Wheat grain is a staple food used to make flour for leavened, flat and steamed breads, biscuits, cookies, cakes, breakfast cereal, pasta, noodles, couscous and for fermentation to make beer, other alcoholic beverages, or biofuel. The whole grain can be milled to leave just the endosperm for white flour. The by-products of this are bran and germ. The whole grain is a concentrated source of vitamins, minerals, and protein, while the refined grain is mostly starch.
There are six wheat classifications: 1) hard red winter, 2) hard red spring, 3) soft red winter, 4) durum (hard), 5) Hard white, 6) soft white wheat. The hard wheats have the most amount of gluten and are used for making bread, rolls and all-purpose flour. The soft wheats are used for making flat bread, cakes, pastries, crackers, muffins, and biscuits.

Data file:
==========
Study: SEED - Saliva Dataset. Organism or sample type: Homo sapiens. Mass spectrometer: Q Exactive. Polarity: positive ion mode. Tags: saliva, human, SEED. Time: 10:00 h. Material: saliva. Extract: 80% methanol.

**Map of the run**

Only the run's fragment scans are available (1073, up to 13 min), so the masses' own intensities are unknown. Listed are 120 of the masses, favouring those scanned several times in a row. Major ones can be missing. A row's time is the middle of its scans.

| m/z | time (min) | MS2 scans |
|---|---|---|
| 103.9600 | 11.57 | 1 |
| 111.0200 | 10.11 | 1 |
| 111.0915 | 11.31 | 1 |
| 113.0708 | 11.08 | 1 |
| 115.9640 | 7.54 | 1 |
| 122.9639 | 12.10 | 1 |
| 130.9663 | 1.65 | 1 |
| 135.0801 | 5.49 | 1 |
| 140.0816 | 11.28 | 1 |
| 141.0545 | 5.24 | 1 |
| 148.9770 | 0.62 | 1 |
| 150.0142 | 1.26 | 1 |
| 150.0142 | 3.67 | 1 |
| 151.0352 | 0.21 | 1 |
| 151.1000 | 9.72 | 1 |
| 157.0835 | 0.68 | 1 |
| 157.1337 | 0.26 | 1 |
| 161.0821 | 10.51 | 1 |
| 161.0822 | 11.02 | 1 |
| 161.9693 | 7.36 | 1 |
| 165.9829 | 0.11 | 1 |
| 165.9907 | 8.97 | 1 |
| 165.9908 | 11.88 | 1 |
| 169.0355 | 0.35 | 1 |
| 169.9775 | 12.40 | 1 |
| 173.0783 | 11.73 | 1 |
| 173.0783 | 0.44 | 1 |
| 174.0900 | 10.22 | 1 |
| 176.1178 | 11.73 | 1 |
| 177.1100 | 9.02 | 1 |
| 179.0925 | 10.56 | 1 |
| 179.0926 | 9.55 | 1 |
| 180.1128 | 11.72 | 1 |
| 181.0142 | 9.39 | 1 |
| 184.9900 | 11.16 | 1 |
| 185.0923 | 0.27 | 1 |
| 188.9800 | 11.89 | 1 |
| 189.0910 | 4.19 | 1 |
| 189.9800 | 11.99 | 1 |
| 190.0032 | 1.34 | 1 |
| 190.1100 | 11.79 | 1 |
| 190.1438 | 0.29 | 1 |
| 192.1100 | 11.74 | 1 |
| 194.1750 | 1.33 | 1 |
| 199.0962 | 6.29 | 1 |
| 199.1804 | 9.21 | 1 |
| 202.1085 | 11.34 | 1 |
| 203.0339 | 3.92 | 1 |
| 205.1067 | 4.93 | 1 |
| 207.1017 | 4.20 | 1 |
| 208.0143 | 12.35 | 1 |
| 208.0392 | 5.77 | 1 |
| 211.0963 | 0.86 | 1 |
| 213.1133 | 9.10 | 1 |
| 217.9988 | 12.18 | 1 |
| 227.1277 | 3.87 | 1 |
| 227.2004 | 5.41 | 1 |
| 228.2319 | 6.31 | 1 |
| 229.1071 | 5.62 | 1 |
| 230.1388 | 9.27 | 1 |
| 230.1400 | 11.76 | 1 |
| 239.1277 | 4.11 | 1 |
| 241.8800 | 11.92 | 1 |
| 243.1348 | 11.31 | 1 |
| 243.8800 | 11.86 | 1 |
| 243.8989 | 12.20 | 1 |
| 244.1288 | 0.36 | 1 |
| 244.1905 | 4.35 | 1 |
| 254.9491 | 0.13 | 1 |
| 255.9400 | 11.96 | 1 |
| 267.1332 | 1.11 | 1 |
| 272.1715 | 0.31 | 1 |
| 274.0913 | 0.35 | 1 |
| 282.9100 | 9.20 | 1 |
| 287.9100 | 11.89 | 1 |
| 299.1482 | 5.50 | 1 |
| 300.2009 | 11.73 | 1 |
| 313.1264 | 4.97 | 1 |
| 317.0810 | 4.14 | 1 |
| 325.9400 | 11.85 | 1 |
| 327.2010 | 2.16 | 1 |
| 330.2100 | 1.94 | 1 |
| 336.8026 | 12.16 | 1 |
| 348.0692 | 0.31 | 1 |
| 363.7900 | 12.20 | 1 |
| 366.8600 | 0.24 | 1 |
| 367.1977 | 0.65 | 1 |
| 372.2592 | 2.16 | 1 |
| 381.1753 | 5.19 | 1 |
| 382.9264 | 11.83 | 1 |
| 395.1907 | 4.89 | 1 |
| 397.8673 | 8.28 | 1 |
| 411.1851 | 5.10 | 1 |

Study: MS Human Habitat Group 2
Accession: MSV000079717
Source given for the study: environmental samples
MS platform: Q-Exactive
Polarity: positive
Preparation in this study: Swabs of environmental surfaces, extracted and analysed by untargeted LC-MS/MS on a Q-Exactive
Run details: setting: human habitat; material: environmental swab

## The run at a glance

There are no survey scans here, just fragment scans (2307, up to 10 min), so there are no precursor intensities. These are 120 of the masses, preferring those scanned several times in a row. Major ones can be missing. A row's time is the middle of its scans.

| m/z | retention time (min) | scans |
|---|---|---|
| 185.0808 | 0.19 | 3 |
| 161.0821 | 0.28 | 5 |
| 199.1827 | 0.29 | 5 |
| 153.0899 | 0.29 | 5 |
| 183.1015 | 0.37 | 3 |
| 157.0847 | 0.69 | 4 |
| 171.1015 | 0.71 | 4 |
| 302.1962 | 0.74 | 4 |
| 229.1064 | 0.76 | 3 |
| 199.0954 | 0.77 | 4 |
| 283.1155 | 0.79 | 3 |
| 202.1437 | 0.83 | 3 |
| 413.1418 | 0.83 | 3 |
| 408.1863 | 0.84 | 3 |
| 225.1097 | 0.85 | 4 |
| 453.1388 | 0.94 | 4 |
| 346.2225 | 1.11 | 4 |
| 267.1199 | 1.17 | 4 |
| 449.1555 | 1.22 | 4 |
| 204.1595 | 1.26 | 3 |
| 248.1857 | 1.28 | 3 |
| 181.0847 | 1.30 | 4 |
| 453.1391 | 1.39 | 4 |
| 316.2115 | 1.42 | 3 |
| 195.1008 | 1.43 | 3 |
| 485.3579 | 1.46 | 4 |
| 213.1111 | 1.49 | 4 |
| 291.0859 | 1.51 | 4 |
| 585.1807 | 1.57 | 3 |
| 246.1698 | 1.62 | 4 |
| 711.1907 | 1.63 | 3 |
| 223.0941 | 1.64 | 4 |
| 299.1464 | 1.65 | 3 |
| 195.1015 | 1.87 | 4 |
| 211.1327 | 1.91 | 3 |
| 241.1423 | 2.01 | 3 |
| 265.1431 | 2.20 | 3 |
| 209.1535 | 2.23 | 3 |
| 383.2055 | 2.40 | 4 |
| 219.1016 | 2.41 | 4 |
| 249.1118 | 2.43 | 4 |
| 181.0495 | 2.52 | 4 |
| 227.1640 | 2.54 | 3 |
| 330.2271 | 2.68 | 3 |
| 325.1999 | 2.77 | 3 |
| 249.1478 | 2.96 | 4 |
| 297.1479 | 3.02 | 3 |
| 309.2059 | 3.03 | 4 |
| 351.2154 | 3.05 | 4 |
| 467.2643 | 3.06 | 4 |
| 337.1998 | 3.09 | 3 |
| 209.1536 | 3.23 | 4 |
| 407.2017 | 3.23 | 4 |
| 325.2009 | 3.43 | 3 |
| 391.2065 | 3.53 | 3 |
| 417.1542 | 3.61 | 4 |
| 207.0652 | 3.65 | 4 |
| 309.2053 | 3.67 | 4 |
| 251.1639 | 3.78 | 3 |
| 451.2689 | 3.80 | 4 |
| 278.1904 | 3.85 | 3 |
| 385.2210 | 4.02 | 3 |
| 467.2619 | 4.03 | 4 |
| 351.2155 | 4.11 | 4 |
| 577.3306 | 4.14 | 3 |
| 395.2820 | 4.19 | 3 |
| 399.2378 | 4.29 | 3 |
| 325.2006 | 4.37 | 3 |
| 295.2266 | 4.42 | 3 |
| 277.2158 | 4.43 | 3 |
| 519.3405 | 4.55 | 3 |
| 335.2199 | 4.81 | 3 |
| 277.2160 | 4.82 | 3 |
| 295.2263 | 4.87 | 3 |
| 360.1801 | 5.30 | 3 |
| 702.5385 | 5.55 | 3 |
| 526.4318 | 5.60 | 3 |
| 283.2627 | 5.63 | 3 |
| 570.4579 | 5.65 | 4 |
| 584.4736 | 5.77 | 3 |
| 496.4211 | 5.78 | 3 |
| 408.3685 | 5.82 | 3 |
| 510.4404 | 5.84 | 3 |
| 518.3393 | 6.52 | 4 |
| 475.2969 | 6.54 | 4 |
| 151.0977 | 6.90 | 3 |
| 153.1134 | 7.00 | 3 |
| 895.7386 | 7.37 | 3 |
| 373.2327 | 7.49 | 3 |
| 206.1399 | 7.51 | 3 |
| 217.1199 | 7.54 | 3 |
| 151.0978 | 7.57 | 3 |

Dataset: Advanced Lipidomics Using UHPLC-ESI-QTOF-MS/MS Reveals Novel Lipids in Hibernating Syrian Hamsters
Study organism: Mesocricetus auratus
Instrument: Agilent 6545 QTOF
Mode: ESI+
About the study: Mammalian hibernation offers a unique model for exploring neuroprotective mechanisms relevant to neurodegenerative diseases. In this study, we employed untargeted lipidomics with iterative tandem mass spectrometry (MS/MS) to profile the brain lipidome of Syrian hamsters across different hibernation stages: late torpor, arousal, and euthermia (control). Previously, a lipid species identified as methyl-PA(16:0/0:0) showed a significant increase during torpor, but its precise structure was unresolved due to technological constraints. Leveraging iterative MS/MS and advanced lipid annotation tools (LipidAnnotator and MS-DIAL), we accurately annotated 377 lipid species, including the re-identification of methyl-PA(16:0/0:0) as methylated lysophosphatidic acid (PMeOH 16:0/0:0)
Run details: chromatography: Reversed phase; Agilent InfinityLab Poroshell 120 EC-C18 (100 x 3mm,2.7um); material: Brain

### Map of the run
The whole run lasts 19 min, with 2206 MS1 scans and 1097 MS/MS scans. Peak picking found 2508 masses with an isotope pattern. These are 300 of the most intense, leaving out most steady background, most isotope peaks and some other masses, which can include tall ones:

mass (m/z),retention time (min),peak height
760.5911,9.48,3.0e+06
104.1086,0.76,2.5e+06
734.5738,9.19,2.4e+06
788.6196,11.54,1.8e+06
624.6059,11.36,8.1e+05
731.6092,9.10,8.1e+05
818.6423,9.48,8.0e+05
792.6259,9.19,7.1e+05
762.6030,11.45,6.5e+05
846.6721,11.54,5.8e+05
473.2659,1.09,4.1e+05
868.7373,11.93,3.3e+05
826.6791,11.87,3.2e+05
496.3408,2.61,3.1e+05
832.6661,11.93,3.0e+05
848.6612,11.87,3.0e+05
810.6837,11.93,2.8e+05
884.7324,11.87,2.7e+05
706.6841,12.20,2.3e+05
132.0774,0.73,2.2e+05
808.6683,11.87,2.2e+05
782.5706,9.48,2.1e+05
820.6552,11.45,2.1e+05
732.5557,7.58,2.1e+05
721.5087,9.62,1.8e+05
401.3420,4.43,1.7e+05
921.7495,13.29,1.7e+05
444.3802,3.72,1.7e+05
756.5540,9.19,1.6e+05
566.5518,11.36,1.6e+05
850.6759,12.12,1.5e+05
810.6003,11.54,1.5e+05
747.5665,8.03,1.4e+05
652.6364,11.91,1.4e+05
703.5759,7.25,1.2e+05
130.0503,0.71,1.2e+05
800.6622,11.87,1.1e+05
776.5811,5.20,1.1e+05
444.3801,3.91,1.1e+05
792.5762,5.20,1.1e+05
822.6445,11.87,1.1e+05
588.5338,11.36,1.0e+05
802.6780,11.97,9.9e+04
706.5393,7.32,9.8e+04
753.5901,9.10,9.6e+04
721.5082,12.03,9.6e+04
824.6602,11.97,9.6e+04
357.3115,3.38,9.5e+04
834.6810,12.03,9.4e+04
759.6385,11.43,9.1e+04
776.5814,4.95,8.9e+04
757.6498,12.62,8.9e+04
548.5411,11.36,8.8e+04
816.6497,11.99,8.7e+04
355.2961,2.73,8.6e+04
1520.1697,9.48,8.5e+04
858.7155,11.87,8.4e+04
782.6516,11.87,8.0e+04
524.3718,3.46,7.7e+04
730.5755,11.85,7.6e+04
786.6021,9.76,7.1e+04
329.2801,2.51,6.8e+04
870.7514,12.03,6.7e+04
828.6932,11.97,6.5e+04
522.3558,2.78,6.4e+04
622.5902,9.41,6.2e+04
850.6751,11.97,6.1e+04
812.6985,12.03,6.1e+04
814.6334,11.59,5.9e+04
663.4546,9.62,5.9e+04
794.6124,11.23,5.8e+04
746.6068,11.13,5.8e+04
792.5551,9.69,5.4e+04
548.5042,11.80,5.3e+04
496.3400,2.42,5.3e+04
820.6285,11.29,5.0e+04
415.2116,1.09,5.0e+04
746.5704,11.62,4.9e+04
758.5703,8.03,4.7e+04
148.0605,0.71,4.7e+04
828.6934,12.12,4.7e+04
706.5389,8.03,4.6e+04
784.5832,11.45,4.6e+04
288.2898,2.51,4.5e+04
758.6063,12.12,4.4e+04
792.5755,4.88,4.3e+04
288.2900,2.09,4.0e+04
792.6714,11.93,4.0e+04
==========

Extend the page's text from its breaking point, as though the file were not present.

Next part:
Wheat was a key factor enabling the emergence of city-based societies at the start of Earth civilization as it was one of the first crops that could be easily cultivated on a large scale and yielded a harvest that provided long-term storage of food. Wheat contributed to the emergence of city-states in Earth’s Fertile Crescent.
Because of its cultivation and storage advantages along with its nutritional value, wheat was invariably one of the first crops grown by new colonies during the Second Exodus.
Modern Uses of WheatEdit
Wheat is the second most-produced cereal; after maize (corn) and with rice as a close third. This grain is grown on more land area than any other commercial food. Trade in wheat is greater than for all other crops combined. Wheat is the leading source of vegetable protein in human foods, having a higher protein content than other major cereals, maize or rice. In terms of total production tonnages used for food, it is currently second to rice as the main human food crop and ahead of maize, after allowing for maize's more extensive use in animal feeds.